The potential to cause costly and often irreparable harm when our own mental health issues prevent us from dealing with our clients’ matters and our law practices timely and appropriately cannot be overstated. Yet the fear of “coming out” as someone suffering from depression is terrifying to most lawyers. I remember thinking when I was suffering some years ago, “These people are trusting me to solve their problems and I can’t even handle my own life. What will everyone think of me? My clients, my colleagues, my sources of referral. Will they all turn against me, blacklist me, be afraid to deal with me? Will the Law Society get involved?” This is what is going through the minds of hundreds of lawyers at this very moment.

As a profession we need to recognize this problem and deal with it in terms of education, understanding and a change in mindset about how we view ourselves as lawyers. This has to start with the law schools, the Law Society, the large firms, and the most senior and successful members of the Bar. We need to pay more than lip service to the concept of work/life balance, accept new economic realities, and learn to see our jobs as an integral part of our lives, but not our defining trait.  Most importantly, the stigma of depression needs to be lifted. It is time for all those of us who have suffered, overcome our difficulties, and thrived,  to come out for the benefit of those still suffering in silence. It needs to be seen as strength of character to say “I need help” as opposed to weakness of will.

Oh Where Have All the Good Mentors Gone?

In the legal profession, as in many other professions, the art of mentoring is being slowly replaced by practicums, co-op placements, and a form of articling where the focus is on billing as opposed to learning. I know of very few firms anymore that will pay a decent salary to allow a student-at-law, in return for for shlepping volumes of materials, the privilege of sitting and observing a day or two of a serious trial or complicated motion. And I do mean observe. Not take notes or chase down some last minute research, but just sit and take it all in. I dare say I learned more in 2 days in the gallery of a courtroom at the old 145 Queen Street West family court observing an acrimonious divorce trial (are there any other kind?), where the wealthy but estranged spouses were represented on one side by my mentor, the late (all too soon, sadly) H. Douglas Stewart, Q.C.  and the esteemed Malcolm Kronby, than I did in 3 years of law school. I was afforded the opportunity to witness: the style and substance of oral advocacy at its finest; the art of simple but effective cross-examination; the obvious and not so obvious benefits of knowing your case inside-out and backward; as well as a perfect interplay of fearless advocacy and courtroom decorum; not to mention the civility with which the each litigator treated his adversary and his adversary’s client.If what I see of young lawyers in court and at discoveries lately is any indication, I can infer that all too often this sort of mentoring is not part of most firms’ articling programmes. True, being an effective mentor comes at a short term financial cost. It takes you away from otherwise billable hours. It means there are times where you could have your student, junior, law clerk or paralegal at their desk producing but instead you take them to court with you. However, in the long run this will pay high dividenends to your firm, your clients, and you personally, not to mention the profession at large. And we all owe that to each other and the public who place their trust in our hands. After all, good mentoring, not unlike good parenting, is more about leading by example rather than by lecture.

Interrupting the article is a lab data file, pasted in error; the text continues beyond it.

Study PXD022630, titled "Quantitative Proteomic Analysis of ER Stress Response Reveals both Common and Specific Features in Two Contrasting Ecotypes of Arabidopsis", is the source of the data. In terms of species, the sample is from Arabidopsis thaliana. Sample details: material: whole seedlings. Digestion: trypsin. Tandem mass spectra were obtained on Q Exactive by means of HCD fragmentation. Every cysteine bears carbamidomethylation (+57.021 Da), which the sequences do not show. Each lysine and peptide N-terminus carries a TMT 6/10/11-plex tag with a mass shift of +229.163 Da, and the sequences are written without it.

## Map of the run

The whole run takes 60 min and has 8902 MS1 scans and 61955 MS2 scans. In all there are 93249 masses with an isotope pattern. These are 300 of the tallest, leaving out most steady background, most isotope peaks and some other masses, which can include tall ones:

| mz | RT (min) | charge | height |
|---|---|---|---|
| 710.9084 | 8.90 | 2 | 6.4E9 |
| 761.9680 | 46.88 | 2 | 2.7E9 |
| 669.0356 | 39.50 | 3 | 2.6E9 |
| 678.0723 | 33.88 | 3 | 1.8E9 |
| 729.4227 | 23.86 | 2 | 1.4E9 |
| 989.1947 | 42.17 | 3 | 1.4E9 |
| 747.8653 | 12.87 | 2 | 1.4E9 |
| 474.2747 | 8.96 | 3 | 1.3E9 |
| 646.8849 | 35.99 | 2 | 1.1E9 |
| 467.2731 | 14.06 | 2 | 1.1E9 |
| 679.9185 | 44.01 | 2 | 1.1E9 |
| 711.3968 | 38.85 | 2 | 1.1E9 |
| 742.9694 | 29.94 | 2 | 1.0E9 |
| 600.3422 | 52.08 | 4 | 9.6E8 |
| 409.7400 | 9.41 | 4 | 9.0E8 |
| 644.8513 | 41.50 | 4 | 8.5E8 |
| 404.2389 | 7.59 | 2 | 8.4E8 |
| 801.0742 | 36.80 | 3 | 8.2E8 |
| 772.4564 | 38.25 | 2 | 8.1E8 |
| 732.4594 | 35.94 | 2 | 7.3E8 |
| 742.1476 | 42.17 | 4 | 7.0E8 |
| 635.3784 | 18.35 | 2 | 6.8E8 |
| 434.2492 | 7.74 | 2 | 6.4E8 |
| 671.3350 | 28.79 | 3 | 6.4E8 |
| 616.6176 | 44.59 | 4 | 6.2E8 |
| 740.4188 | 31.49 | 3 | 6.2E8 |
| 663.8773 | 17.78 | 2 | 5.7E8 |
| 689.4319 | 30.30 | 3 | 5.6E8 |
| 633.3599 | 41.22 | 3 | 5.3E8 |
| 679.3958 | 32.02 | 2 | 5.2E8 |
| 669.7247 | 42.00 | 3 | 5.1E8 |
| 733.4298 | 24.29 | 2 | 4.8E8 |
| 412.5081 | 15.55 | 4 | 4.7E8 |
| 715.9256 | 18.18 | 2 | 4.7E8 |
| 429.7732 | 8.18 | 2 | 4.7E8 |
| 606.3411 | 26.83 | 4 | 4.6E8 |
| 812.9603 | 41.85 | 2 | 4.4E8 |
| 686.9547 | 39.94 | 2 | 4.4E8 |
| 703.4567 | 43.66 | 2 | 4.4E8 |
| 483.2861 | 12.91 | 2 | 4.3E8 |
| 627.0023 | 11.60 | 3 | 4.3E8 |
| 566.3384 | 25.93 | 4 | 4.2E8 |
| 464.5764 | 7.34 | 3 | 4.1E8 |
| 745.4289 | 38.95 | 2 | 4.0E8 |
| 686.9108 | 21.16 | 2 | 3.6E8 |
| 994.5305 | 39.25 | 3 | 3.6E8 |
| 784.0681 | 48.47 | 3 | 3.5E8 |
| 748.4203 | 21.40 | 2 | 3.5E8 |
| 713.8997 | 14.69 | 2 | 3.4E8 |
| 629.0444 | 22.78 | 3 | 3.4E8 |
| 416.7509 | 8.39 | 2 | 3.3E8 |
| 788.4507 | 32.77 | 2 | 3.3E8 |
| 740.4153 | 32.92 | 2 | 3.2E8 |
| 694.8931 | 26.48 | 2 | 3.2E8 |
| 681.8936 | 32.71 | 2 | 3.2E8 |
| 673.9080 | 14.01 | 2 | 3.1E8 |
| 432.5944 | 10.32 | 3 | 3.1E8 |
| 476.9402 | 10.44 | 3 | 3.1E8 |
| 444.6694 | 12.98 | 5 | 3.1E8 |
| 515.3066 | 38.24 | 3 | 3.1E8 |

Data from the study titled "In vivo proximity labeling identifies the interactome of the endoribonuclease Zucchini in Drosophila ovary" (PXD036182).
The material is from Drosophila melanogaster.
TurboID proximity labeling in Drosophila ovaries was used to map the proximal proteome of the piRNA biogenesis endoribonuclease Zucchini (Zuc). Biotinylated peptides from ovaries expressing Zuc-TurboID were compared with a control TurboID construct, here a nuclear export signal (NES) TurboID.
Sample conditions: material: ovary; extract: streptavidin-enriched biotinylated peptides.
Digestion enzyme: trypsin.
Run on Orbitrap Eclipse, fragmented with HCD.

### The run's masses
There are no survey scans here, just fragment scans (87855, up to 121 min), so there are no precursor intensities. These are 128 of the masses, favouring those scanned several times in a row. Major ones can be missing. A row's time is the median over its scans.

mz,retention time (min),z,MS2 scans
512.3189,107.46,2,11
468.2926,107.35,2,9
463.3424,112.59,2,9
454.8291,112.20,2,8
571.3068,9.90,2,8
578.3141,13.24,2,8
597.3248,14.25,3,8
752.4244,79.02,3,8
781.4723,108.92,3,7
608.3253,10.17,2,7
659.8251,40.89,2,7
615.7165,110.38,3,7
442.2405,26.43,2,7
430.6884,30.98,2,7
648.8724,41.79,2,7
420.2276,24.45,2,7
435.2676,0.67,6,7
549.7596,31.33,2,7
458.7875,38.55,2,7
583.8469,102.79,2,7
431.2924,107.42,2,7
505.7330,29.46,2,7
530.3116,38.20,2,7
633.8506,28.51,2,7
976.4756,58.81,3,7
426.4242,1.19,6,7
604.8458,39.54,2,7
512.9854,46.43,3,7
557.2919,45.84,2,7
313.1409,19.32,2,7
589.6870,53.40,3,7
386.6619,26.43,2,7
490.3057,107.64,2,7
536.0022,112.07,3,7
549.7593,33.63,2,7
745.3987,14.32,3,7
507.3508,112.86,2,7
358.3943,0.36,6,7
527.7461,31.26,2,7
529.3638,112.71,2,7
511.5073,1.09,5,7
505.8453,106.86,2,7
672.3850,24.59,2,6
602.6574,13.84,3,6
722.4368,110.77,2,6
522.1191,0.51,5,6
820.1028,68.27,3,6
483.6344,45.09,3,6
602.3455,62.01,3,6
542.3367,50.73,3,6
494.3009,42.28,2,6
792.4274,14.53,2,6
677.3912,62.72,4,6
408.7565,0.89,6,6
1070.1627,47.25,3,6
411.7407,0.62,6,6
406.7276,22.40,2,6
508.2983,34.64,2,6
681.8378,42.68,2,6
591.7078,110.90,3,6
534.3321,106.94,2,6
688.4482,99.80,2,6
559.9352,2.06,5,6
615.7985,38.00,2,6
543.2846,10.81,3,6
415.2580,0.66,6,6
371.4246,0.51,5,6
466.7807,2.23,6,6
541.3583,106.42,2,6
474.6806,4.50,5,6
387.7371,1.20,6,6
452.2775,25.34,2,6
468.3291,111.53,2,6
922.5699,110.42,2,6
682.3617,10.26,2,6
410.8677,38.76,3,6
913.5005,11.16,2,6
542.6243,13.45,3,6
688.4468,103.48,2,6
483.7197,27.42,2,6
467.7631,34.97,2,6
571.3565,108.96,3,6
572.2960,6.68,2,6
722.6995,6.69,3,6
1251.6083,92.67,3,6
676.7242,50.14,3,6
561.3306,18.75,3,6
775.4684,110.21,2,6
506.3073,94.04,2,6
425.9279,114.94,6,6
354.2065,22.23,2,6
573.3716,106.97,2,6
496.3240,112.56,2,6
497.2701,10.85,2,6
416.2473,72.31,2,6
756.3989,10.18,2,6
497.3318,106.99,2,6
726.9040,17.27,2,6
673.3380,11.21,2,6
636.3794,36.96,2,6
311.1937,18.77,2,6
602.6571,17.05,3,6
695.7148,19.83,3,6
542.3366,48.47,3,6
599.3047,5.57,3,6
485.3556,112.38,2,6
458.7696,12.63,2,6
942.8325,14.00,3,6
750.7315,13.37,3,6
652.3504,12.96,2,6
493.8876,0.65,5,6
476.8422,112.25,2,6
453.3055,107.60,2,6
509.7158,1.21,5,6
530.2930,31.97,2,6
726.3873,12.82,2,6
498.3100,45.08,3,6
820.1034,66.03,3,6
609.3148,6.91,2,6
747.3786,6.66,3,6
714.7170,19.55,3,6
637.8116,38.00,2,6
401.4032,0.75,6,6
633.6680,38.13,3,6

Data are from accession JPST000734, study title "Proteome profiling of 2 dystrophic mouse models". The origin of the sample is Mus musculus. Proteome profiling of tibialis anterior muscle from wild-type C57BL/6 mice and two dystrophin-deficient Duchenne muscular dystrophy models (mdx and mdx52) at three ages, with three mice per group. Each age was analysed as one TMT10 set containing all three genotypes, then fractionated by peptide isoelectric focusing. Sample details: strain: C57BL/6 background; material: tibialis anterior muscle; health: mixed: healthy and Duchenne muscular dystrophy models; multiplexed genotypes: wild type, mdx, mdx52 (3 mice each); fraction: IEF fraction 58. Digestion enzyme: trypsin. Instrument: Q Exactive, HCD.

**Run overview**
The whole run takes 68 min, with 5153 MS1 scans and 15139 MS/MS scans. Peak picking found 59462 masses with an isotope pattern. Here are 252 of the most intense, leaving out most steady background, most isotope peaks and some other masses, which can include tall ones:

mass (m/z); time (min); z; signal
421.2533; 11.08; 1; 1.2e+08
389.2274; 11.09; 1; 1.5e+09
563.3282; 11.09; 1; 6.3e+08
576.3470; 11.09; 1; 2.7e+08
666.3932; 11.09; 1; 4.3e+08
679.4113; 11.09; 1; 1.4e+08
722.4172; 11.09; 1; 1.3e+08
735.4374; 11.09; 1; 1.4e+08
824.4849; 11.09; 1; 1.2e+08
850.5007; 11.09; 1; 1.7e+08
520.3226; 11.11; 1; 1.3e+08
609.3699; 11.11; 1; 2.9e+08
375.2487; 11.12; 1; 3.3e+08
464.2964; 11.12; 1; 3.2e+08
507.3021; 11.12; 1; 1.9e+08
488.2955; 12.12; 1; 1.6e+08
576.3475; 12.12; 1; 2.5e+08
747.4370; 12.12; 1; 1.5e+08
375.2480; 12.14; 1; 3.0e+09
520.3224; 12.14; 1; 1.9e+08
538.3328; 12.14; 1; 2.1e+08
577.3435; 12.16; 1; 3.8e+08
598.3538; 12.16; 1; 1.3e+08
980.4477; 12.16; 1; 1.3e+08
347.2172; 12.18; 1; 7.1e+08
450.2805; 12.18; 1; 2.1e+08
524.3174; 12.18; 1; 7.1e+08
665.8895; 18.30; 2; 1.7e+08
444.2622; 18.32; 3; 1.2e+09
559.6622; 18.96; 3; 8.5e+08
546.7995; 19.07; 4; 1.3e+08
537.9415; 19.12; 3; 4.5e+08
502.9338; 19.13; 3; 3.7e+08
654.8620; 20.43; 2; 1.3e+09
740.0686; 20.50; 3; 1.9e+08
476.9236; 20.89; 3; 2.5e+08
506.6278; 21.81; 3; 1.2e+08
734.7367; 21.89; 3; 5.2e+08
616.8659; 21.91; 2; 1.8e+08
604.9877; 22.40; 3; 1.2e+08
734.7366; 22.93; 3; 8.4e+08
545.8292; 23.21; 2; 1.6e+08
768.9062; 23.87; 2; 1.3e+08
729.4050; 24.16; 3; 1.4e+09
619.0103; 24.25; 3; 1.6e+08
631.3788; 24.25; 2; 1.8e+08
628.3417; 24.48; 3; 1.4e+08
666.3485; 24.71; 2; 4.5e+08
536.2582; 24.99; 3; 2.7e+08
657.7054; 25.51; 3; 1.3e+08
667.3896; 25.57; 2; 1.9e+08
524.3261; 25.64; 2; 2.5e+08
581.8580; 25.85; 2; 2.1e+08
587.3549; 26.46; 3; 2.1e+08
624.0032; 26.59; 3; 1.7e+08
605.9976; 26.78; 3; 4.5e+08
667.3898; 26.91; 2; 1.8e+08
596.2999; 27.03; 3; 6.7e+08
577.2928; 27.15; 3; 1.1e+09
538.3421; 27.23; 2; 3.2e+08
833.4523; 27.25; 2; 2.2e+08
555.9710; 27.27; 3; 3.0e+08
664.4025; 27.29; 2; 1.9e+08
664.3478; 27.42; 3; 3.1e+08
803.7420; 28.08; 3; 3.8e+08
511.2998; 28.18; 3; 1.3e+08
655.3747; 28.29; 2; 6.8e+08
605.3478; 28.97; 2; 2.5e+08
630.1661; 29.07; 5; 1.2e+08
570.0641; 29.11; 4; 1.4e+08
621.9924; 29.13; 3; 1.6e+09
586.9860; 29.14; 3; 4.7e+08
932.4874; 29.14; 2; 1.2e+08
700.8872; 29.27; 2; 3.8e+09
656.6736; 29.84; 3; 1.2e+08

Interesting debate over LSUC paralegal regulation in Law Times this week: http://www.lawtimesnews.com/201207169220/Headline-News/LSUC-touts-success-of-paralegal-regulation .

The concern seems to be that the LSUC is allowing too many schools the accreditation to graduate paralegals without regard for the realities of the economy. It is not just paralegals who should have this concern. With the lack of availability of good articling positions, many young lawyers are about to find that they are in the same situation as those of the paralegals.


Welcome to my blog,

While I don’t expect to ever dispense the type of wisdom on this blog that you will find on the blogs of my professional colleagues Ernest Guiste  http://ejguisteonlawandjustice.blogspot.ca/ or James Morton http://jmortonmusings.blogspot.ca/.

I do  intend from time to time to blog on current legal, political, and life issues. I will also use this blog to post links to noteworthy articles from other sites. I hope in the fullness of time to create something that will make visiting this blog worth your while.